Collection Scope and Content Note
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The Deane W. Malott Papers consist of correspondence and office files deriving from his presidency of Cornell University from 1951 to 1963, pertaining to the routine operation of the university from the President's Office. A small part of the collection consists of the social correspondence of President Malott during his years in office, and is concerned mainly with his travel, autograph collection, and letters to and from friends. Subjects include the relations between the Malott administration and the Board of Trustees, and correspondence between Malott and individual members of the Board, members of the Cornell University Council, and with patron donors of the university. Another major focus of the collection is the administration's dealings with the university's colleges, divisions, and departments, with the many standing and ad hoc committees within the university, with
the State University of New York, and with the New York State and federal government departments and agencies. University departments or divisions appearing most prominently in the collection, and topics affiliated with them include the Cornell University Library, the development of its special collections, and the construction of Olin Library; the Department of Physical Education and Athletics and the expansion of its programs and facilities; and the Cornell University Medical College including the question of an enrollment quota for Jewish applicants.
Also, the University Faculty pertaining especially to issues of academic freedom; the Dept. of Economics including the controversy engendered by some alumni concerning the alleged lack of a traditional capitalist perspective. Topics also include the Graduate School of Nutrition, the Social Science Research Center, the School of Hotel Administration, Cornell United Religious Work, ROTC, the Law School, Cornell Aeronautical Laboratory, the College of Arts and Sciences, the College of Architecture, the College of Engineering, the Graduate School of Business and Public Administration, the New York State School of Industrial and Labor Relations, the New York State College of Agriculture, the New York State College of Home Economics, and the New York State Veterinary College. There are also files documenting the searches for and appointments of deans of the School of Hotel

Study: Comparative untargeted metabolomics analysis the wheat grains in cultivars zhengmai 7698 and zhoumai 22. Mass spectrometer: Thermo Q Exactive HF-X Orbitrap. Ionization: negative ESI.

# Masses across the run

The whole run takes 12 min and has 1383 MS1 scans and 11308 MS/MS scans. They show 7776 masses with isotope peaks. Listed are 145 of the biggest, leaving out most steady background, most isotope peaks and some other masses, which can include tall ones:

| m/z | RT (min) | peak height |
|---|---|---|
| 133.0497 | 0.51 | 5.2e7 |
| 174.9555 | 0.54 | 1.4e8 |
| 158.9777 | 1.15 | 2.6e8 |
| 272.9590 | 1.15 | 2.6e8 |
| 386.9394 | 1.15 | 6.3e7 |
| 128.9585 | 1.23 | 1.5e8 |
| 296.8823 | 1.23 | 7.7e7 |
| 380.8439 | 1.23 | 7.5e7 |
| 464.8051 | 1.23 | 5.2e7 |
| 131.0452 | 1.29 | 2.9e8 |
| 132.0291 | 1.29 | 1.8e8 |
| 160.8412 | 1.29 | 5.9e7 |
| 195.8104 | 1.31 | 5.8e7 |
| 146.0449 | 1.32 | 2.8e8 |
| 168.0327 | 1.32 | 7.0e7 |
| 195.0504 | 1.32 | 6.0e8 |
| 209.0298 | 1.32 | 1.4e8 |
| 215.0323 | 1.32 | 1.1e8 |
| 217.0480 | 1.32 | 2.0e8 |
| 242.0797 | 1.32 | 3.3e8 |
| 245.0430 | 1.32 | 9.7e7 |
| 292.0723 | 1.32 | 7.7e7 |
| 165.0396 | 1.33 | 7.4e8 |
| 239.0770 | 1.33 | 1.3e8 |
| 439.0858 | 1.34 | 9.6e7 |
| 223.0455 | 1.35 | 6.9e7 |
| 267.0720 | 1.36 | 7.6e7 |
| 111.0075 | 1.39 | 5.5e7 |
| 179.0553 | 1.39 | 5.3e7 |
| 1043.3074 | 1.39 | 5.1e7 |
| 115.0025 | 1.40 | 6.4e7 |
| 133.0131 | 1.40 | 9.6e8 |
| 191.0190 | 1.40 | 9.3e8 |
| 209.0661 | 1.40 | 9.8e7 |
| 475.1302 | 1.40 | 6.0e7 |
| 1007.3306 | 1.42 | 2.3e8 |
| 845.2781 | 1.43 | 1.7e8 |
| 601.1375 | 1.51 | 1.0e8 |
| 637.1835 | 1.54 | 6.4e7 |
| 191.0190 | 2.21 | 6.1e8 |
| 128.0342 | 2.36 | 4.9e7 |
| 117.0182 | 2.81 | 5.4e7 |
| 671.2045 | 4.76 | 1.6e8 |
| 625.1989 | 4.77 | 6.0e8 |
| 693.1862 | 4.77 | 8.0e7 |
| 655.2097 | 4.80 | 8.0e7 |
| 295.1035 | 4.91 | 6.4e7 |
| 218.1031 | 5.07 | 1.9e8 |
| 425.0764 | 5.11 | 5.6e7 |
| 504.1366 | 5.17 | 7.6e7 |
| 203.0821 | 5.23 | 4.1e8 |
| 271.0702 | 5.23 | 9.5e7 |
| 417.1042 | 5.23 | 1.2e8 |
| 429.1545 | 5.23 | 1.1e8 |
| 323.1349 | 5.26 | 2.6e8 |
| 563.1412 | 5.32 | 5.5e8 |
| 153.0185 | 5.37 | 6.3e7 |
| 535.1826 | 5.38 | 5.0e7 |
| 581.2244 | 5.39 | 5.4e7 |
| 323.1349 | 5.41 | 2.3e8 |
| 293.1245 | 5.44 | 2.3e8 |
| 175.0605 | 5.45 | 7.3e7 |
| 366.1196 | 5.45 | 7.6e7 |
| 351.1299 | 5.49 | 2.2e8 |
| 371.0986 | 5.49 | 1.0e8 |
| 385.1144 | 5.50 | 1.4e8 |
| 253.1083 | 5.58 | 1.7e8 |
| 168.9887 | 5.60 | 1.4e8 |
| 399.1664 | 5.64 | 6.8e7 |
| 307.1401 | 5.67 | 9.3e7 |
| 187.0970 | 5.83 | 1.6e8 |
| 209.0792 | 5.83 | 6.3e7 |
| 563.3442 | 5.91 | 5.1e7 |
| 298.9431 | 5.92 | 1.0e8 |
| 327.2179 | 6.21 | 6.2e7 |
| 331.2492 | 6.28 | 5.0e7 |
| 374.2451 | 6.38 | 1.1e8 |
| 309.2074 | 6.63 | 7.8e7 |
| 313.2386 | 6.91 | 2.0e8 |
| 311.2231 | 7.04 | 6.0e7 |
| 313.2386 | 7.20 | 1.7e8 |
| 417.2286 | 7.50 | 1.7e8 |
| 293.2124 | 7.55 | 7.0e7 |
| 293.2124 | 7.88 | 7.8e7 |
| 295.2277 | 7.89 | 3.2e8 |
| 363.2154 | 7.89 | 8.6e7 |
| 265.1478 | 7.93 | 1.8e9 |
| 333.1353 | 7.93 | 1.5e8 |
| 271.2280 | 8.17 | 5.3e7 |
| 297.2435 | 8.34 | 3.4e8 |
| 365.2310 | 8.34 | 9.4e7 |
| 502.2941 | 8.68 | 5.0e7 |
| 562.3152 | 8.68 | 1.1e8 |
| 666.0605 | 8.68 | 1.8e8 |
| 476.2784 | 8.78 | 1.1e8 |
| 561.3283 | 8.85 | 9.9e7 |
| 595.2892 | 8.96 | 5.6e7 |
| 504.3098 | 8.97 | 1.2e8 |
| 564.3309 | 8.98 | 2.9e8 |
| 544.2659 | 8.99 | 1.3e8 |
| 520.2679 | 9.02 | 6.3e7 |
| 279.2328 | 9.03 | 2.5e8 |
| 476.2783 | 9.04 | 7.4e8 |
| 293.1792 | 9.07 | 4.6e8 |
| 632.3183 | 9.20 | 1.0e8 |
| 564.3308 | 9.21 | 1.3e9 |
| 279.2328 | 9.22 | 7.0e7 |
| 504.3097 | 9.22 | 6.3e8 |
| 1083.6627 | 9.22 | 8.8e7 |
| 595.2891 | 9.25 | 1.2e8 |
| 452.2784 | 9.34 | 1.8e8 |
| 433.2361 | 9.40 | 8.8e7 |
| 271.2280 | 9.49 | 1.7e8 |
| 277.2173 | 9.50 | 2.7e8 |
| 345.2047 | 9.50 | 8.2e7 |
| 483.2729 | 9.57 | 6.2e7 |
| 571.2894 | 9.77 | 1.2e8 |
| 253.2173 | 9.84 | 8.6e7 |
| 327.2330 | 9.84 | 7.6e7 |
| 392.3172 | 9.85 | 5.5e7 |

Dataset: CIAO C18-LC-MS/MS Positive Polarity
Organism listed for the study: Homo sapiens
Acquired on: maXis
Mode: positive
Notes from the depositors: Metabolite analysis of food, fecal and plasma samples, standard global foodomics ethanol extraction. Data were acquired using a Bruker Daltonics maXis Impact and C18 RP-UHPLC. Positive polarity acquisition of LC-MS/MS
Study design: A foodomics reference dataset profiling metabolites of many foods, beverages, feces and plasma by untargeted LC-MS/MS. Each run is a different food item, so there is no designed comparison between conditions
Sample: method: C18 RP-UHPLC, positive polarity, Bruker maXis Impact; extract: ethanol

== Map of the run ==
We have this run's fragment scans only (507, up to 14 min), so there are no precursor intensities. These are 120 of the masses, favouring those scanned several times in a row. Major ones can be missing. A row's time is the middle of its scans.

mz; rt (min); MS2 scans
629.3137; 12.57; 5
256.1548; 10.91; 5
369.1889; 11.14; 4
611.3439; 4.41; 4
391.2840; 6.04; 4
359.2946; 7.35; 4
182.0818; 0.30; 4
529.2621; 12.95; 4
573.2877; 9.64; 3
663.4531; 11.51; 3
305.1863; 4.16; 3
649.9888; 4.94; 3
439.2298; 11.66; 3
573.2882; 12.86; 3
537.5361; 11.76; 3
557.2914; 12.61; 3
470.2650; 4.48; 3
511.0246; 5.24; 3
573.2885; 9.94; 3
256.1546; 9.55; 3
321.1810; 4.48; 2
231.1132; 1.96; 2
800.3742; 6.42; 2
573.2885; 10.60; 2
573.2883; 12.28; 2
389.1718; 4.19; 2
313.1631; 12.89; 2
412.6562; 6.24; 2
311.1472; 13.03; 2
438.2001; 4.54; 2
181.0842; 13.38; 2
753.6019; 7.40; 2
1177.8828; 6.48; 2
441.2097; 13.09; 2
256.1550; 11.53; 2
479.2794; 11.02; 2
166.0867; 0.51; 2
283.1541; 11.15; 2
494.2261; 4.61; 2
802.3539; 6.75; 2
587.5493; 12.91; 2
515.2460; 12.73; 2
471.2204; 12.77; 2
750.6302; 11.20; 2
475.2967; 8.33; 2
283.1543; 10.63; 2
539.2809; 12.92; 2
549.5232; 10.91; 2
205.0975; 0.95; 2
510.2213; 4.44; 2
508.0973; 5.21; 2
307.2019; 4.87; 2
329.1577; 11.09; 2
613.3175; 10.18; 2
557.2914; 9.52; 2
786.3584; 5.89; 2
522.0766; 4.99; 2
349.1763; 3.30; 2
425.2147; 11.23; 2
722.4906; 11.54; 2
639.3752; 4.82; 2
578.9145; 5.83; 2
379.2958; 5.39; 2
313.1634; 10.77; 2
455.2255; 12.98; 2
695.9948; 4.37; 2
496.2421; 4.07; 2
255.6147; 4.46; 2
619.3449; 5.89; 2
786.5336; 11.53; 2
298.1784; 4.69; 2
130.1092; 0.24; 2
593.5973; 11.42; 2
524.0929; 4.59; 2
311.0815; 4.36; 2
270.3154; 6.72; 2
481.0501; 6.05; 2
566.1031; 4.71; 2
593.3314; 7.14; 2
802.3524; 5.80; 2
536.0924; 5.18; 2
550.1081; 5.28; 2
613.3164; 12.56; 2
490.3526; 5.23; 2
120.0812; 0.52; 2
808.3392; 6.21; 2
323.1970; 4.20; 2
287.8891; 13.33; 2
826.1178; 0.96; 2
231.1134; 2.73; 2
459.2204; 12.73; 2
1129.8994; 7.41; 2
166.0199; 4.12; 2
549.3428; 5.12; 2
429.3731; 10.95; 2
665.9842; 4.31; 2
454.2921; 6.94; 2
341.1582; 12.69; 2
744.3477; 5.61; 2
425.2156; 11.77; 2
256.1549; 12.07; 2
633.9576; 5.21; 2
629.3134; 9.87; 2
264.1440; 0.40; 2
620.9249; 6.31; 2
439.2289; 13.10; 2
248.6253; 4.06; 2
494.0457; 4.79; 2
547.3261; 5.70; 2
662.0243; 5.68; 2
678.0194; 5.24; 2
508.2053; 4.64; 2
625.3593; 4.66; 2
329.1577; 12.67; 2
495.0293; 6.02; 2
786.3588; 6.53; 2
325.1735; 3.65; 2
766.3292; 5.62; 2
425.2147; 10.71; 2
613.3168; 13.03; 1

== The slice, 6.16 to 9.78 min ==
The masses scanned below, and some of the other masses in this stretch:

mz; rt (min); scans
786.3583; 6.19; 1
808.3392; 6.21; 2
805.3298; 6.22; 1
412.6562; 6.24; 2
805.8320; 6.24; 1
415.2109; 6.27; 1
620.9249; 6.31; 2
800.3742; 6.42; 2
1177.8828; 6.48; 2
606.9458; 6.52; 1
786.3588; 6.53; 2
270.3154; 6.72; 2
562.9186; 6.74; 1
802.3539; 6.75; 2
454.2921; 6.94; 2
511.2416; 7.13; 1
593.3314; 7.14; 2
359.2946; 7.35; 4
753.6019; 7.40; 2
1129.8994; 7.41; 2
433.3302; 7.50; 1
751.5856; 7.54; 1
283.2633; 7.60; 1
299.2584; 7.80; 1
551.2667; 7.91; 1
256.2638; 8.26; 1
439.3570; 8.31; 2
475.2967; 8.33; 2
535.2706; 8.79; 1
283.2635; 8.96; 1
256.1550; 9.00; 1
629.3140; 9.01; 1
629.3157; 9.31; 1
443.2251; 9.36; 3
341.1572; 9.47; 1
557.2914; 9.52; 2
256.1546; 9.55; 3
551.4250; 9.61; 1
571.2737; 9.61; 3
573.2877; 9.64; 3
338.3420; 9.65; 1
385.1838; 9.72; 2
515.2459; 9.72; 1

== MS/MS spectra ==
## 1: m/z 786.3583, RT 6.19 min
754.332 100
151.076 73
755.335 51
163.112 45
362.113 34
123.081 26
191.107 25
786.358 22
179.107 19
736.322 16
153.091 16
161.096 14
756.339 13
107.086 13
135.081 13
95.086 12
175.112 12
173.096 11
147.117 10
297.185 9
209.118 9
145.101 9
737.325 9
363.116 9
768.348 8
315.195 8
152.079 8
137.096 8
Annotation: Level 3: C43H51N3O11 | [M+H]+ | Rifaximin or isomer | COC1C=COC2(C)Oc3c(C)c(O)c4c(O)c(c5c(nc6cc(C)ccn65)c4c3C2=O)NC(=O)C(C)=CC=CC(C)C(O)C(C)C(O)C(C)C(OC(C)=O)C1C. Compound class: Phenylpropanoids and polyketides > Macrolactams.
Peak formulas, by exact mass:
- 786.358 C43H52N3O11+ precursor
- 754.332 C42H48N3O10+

Administration, the Law School, the College of Architecture, and the Graduate School of Business and Public Administration. Other special concerns documented in the collection include the expansion of university research, the Office of University Development, the increased attention paid to alumni affairs, and the construction of Olin Library, Gannett Clinic, Collyer Boathouse, Helen Neweman Hall, and other buildings and facilities. Another emphasis in the collection is the administration's relations with corporations and business enterprises, and with educational and philanthropic foundations.
These include the Rockefeller Foundation, the Alfred P. Sloan Foundation, the Ford Foundation, the National Science Foundation, the American Association of Land Grant Colleges and State Universities, and the American Council on Education. A significant topic in the collection is communism and the discord of the McCarthy Era, including the fears of alumni, social critics, and newspaper editorialists concerning the supposed influence of the communist ethic in the teaching of some members of the faculty, with specific reference to Philip Morrison, Marcus Singer, Harry Steinmetz, and Paul Sweezy. The question becomes one of academic freedom and Malott's defense of his faculty is well documented. Another main topic is student deportment, and the new customs evident on campus among the student body. The social problem of fraternities is chronicled, pertaining chiefly to drinking and
male-female relationships; the question of fraternities with restrictive clauses and racially segregated sororities is also evidenced in the collection. Another issue is the controversy over University rules regarding the the presence of women in men's off-campus apartments, which led in part to a major demonstration in 1958. A small amount of material pertains to sex discrimination. Other issues include the founding and chairing of the John L. Senior Professorship, and the affiliations drawn among the Ivy League schools.
Topics also include cooperative programs with other colleges, and with universities in Latin America, Europe, and Africa; also, relations with Ithaca, N. Y., the development of educational television, and the Liberian Codification Project. Includes notes by William Rees Sears on the selection of Malott as President. Major correspondents include Neal Dow Becker, Walter S. Carpenter, John Lyon Collyer, Arthur H. Dean, Mary H. Donlon, Victor Emanuel, Caroline Werner Gannett, Frank E. Gannett, Larry E. Gubb, Eugene F. Kaufman, Philip Morrison, William I. Myers, Jansen Noyes, Nicholas H. Noyes, John M. Olin, Nelson A. Rockefeller, George H. Rockwell, Francis H. Scheetz, Maxwell M. Upson, Harry V. Wade, and J. Carlton Ward.